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In the US, the governing body tasked with regulating the medical device market is the Food and Drug Administration (FDA). More specifically, the Center for Devices and Radiological Health (CDRH) is the specific branch within FDA responsible for regulating medical devices and ensuring its safety and efficacy for patients.
Not all medical devices are alike, which means not all medical devices face the same level of regulatory control and oversight before and after they are placed on the US market.
To distinguish between the different types of devices and the level of regulatory control needed, FDA uses a three-tier system of classification based on risk.
This article will cover what manufacturers need to know about the first of these classes and discuss what is a class 1 medical device.
Medical devices in the US are classified as one of three different types according to the risk of a device’s intended use and its indications for use.
Class 1 medical devices, notated as class I devices by FDA, are associated with the lowest risk and are therefore subject only to general controls—the lowest level of regulatory controls.
Manufacturers of most Class 1 devices are not required to submit a premarket notification nor are they subject to the same requirements of 21 CFR Part 820 that the other two classes must follow for compliance.
Class 2 medical devices (moderate to high risk) are subject to the same general controls as Class 1.
Class 3 medical devices (high risk) are subject to both general and special controls as well as PMA from the FDA to be legally marketed in the US.
Because of their low-risk level, class 1 medical devices are subject to the fewest regulatory requirements and are generally the easiest devices to bring to market.
Nearly all Class 1 medical devices are exempt from submitting a premarket notification or PMA application for FDA clearance or approval for market. Class 1 devices may also be exempt from the Good Manufacturing Processes (GMPs) for medical devices and certain quality activities under 21 CFR Part 820, such as establishing and documenting design controls.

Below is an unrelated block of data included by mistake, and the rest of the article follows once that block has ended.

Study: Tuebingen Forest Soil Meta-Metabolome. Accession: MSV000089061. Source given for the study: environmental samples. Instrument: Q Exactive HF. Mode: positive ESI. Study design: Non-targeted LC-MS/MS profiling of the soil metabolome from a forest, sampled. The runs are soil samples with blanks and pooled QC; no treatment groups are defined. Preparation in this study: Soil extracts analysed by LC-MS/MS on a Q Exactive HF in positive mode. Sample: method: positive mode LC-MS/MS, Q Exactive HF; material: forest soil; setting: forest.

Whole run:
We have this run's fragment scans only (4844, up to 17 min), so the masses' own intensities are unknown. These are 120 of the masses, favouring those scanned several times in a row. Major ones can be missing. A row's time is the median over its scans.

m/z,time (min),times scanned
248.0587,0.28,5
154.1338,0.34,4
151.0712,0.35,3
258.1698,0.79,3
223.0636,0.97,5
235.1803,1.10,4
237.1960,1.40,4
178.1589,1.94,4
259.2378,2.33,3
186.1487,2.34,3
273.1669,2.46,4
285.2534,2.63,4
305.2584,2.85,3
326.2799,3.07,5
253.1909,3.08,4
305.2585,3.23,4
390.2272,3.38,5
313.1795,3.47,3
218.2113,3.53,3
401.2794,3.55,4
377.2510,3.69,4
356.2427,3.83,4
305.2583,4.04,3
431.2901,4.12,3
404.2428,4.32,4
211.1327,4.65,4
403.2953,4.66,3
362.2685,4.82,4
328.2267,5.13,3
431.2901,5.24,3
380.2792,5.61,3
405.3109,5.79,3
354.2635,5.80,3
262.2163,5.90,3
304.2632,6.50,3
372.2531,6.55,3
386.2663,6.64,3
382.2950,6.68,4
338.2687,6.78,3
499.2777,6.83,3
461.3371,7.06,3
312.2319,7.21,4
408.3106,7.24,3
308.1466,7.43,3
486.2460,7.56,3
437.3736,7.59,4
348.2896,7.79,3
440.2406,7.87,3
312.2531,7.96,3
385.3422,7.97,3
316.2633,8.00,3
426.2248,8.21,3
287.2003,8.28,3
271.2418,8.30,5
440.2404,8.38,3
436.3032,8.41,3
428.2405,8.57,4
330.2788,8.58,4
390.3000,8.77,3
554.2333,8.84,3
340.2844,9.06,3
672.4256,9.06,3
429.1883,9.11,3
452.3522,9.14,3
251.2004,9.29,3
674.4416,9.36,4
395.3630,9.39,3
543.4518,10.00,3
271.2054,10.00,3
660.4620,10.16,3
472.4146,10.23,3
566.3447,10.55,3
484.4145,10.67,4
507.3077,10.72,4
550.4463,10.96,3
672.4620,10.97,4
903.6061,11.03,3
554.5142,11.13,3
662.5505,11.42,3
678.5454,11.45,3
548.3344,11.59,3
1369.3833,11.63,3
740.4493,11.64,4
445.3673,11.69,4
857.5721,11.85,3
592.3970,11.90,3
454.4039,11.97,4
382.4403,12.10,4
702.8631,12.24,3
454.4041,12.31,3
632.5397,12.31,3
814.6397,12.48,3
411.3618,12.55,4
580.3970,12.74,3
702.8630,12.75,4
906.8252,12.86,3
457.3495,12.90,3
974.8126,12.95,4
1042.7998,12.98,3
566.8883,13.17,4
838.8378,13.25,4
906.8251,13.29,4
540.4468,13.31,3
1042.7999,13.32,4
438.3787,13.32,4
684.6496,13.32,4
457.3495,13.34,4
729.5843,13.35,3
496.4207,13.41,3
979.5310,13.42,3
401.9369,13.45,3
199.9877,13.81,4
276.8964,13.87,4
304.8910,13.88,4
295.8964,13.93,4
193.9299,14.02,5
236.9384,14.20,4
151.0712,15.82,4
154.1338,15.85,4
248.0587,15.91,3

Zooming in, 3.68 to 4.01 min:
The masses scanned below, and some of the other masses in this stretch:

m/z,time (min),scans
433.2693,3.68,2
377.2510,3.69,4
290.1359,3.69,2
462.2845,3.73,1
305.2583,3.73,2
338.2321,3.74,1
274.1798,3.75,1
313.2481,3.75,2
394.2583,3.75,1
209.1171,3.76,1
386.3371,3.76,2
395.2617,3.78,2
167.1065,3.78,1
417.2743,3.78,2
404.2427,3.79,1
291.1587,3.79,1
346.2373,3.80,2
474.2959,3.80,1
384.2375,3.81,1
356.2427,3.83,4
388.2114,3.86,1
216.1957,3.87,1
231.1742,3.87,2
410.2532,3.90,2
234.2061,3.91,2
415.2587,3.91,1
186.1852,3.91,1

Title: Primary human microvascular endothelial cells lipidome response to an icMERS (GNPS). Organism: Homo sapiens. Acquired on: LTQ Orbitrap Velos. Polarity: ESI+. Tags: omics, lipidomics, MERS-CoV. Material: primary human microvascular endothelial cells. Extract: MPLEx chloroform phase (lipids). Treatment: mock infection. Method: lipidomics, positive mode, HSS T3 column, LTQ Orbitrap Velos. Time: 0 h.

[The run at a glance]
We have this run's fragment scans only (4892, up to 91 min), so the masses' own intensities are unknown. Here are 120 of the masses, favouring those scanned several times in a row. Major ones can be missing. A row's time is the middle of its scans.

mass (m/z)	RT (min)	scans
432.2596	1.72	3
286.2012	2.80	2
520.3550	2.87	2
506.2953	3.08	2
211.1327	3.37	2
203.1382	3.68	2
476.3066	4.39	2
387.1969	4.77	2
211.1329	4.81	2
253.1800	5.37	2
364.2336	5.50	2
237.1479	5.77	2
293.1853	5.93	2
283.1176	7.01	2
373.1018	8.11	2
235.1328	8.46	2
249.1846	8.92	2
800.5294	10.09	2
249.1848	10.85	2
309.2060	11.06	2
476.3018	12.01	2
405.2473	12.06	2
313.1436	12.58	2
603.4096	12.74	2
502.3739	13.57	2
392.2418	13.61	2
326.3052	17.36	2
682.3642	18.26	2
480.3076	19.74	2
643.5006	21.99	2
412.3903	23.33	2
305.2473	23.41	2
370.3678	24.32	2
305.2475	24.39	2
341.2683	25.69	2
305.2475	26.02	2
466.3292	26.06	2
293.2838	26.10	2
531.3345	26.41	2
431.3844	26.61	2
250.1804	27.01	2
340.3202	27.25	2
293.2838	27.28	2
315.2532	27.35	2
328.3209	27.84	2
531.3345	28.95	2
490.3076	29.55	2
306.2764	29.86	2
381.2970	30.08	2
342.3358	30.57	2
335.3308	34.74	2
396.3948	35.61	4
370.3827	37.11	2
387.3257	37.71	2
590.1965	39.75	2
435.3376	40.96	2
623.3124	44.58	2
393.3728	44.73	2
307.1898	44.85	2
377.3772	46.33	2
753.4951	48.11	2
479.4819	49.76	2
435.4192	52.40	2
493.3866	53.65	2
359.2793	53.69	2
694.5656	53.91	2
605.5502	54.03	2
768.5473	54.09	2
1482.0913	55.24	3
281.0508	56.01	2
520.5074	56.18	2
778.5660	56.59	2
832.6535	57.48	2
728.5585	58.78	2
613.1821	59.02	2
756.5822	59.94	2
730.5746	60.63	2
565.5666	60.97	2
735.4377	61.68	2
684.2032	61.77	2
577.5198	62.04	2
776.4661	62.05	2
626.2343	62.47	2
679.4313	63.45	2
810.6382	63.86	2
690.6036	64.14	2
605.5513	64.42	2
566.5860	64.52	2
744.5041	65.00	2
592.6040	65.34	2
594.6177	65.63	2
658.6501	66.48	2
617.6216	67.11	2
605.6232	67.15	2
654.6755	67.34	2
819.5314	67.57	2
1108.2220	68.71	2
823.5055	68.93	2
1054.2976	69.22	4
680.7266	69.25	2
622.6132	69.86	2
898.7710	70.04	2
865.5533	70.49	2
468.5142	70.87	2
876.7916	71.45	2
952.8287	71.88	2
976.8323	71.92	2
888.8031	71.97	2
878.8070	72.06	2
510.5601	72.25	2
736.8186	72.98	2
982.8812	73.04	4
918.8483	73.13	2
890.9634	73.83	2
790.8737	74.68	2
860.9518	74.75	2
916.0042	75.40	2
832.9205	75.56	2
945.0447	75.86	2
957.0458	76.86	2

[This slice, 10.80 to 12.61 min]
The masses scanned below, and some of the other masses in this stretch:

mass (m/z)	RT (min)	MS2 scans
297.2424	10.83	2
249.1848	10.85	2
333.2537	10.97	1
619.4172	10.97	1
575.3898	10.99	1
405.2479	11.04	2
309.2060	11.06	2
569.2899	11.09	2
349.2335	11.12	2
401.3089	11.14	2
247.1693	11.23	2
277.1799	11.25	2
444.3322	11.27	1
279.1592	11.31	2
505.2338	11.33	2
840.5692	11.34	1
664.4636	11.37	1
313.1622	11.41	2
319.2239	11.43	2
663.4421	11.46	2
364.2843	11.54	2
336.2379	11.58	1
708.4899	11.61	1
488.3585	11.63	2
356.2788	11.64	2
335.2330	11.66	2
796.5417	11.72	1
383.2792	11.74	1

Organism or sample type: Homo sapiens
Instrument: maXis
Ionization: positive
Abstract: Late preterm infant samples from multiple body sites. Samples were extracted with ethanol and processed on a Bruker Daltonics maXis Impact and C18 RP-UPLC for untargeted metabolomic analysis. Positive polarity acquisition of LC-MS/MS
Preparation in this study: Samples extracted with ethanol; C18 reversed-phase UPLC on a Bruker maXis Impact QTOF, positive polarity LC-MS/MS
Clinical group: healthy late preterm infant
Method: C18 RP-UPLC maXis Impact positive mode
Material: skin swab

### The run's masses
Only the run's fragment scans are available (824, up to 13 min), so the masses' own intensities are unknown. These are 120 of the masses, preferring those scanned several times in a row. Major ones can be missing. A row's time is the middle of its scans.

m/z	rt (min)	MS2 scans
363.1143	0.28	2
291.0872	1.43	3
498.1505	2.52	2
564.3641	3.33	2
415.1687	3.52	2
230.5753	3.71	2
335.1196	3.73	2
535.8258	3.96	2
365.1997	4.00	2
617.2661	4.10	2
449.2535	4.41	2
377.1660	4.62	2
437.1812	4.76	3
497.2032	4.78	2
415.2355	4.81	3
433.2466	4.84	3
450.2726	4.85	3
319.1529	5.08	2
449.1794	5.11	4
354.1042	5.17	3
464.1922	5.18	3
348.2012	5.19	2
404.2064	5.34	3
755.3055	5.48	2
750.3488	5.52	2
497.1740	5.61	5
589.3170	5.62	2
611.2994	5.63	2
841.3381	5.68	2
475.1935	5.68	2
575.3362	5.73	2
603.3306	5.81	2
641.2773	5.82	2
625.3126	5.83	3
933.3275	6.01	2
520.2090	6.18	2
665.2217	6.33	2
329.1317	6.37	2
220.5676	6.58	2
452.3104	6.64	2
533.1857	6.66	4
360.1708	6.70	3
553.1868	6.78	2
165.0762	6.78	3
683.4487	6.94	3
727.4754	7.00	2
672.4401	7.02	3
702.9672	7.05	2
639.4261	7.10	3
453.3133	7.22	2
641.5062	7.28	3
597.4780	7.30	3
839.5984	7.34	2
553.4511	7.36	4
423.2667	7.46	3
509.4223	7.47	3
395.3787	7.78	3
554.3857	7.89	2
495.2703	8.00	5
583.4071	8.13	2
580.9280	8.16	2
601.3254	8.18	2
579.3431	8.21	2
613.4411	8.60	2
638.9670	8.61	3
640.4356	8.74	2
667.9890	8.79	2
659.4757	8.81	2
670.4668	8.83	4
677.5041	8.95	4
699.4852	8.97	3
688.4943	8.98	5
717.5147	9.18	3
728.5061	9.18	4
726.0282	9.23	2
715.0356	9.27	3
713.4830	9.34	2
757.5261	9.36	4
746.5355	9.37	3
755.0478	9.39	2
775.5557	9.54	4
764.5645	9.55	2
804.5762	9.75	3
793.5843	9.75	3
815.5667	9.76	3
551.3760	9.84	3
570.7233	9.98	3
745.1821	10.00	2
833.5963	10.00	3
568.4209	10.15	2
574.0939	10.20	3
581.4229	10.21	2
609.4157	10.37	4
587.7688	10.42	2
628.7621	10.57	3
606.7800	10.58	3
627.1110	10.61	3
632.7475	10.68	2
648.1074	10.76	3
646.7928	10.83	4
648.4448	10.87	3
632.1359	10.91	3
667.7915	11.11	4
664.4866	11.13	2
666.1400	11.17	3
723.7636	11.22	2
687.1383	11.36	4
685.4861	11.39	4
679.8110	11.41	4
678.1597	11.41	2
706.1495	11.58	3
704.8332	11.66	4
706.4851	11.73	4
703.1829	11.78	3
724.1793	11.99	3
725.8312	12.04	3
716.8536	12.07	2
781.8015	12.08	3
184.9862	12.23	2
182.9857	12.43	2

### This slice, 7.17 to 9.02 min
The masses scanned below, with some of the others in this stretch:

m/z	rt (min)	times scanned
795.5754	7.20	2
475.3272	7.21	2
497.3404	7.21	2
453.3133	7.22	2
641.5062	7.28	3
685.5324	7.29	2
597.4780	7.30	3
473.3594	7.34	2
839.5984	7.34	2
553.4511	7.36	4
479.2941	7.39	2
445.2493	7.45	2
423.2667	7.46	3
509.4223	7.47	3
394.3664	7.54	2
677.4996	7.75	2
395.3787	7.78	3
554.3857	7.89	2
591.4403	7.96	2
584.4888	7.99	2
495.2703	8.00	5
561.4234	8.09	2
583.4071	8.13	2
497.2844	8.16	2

If you’re uncertain of whether your device is exempt, you can check the FDA’s list of devices exempt from premarket notification and GMPs. You can also use the FDA’s Product Classification database to search for a specific type of device and determine whether certain exemptions apply.
Keep in mind, however, that just because a Class 1 device is exempt from premarket notification or GMP requirements doesn’t mean they are exempt from other regulatory controls—such as general controls—unless explicitly stated by FDA.
As mentioned previously, Class 1 devices are subject to general controls. These are FDA regulatory requirements that apply to all medical devices marketed in the US, unless FDA specifically notes that a device is exempt.
General controls are authorized by the Federal Food, Drug, and Cosmetic (FD&C) Act, and they can be found in the following sections of the act:
Section 501 - Adulteration of devices
Section 502 - Device misbranding
Section 510 - Device registration
Section 516 - Banned devices
Section 518 - Notification and other remedies
Section 519 - Records and reports
Section 520 - General provisions
It’s important to note that while Class 1 devices are subject to fewer regulatory controls than other device classes, many of the requirements still necessitate a high degree of documentation and organization within your QMS, especially those within Section 519. For instance, Complaints and Adverse Event Reporting and Removals and Corrections must still be documented and stored in your QMS.
These and other Current Good Manufacturing Practices (cGMP) are significantly easier to perform on Greenlight Guru's Quality Management Software. It's designed to help MedTech teams deliver innovations to market, streamline compliance, and focus on quality — all in one end-to-end platform.
Nearly half of all medical devices are Class 1 devices, covering a wide variety of uses and end users. Generally speaking, class 1 devices have limited contact with patients and their impact on a patient’s health is slight.
In fact, you probably encounter a number of cClass 1 medical devices during a routine trip at the doctor’s office without thinking of them as medical devices at all.
Examples of Class 1 medical devices include:
Irrigating dental syringes
While it’s true that Class 1 medical devices face the simplest regulatory path to market, there are still plenty of requirements, like general controls, that will more than likely apply to your Class 1 device.
At Greenlight Guru, we believe every medical device company should go beyond baseline compliance to focus on true quality, regardless of their device’s classification. It's why we built ISO 13485-compliance and medical device best practices into our industry-leading QMS platform. With Greenlight Guru, you get the only #1 modern QMS, purpose-built to give MedTech companies an end-to-end system to manage the lifecycle of their product — all in one place.
Get to market faster with the only QMS built exclusively for medical device companies to help you achieve true quality. Get your free demo of Greenlight Guru today!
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Etienne Nichols is a Medical Device Guru and Mechanical Engineer who loves learning and teaching how systems work together. He has both manufacturing and product development experience, even aiding in the development of combination drug-delivery devices, from startup to Fortune 500 companies and holds a Project...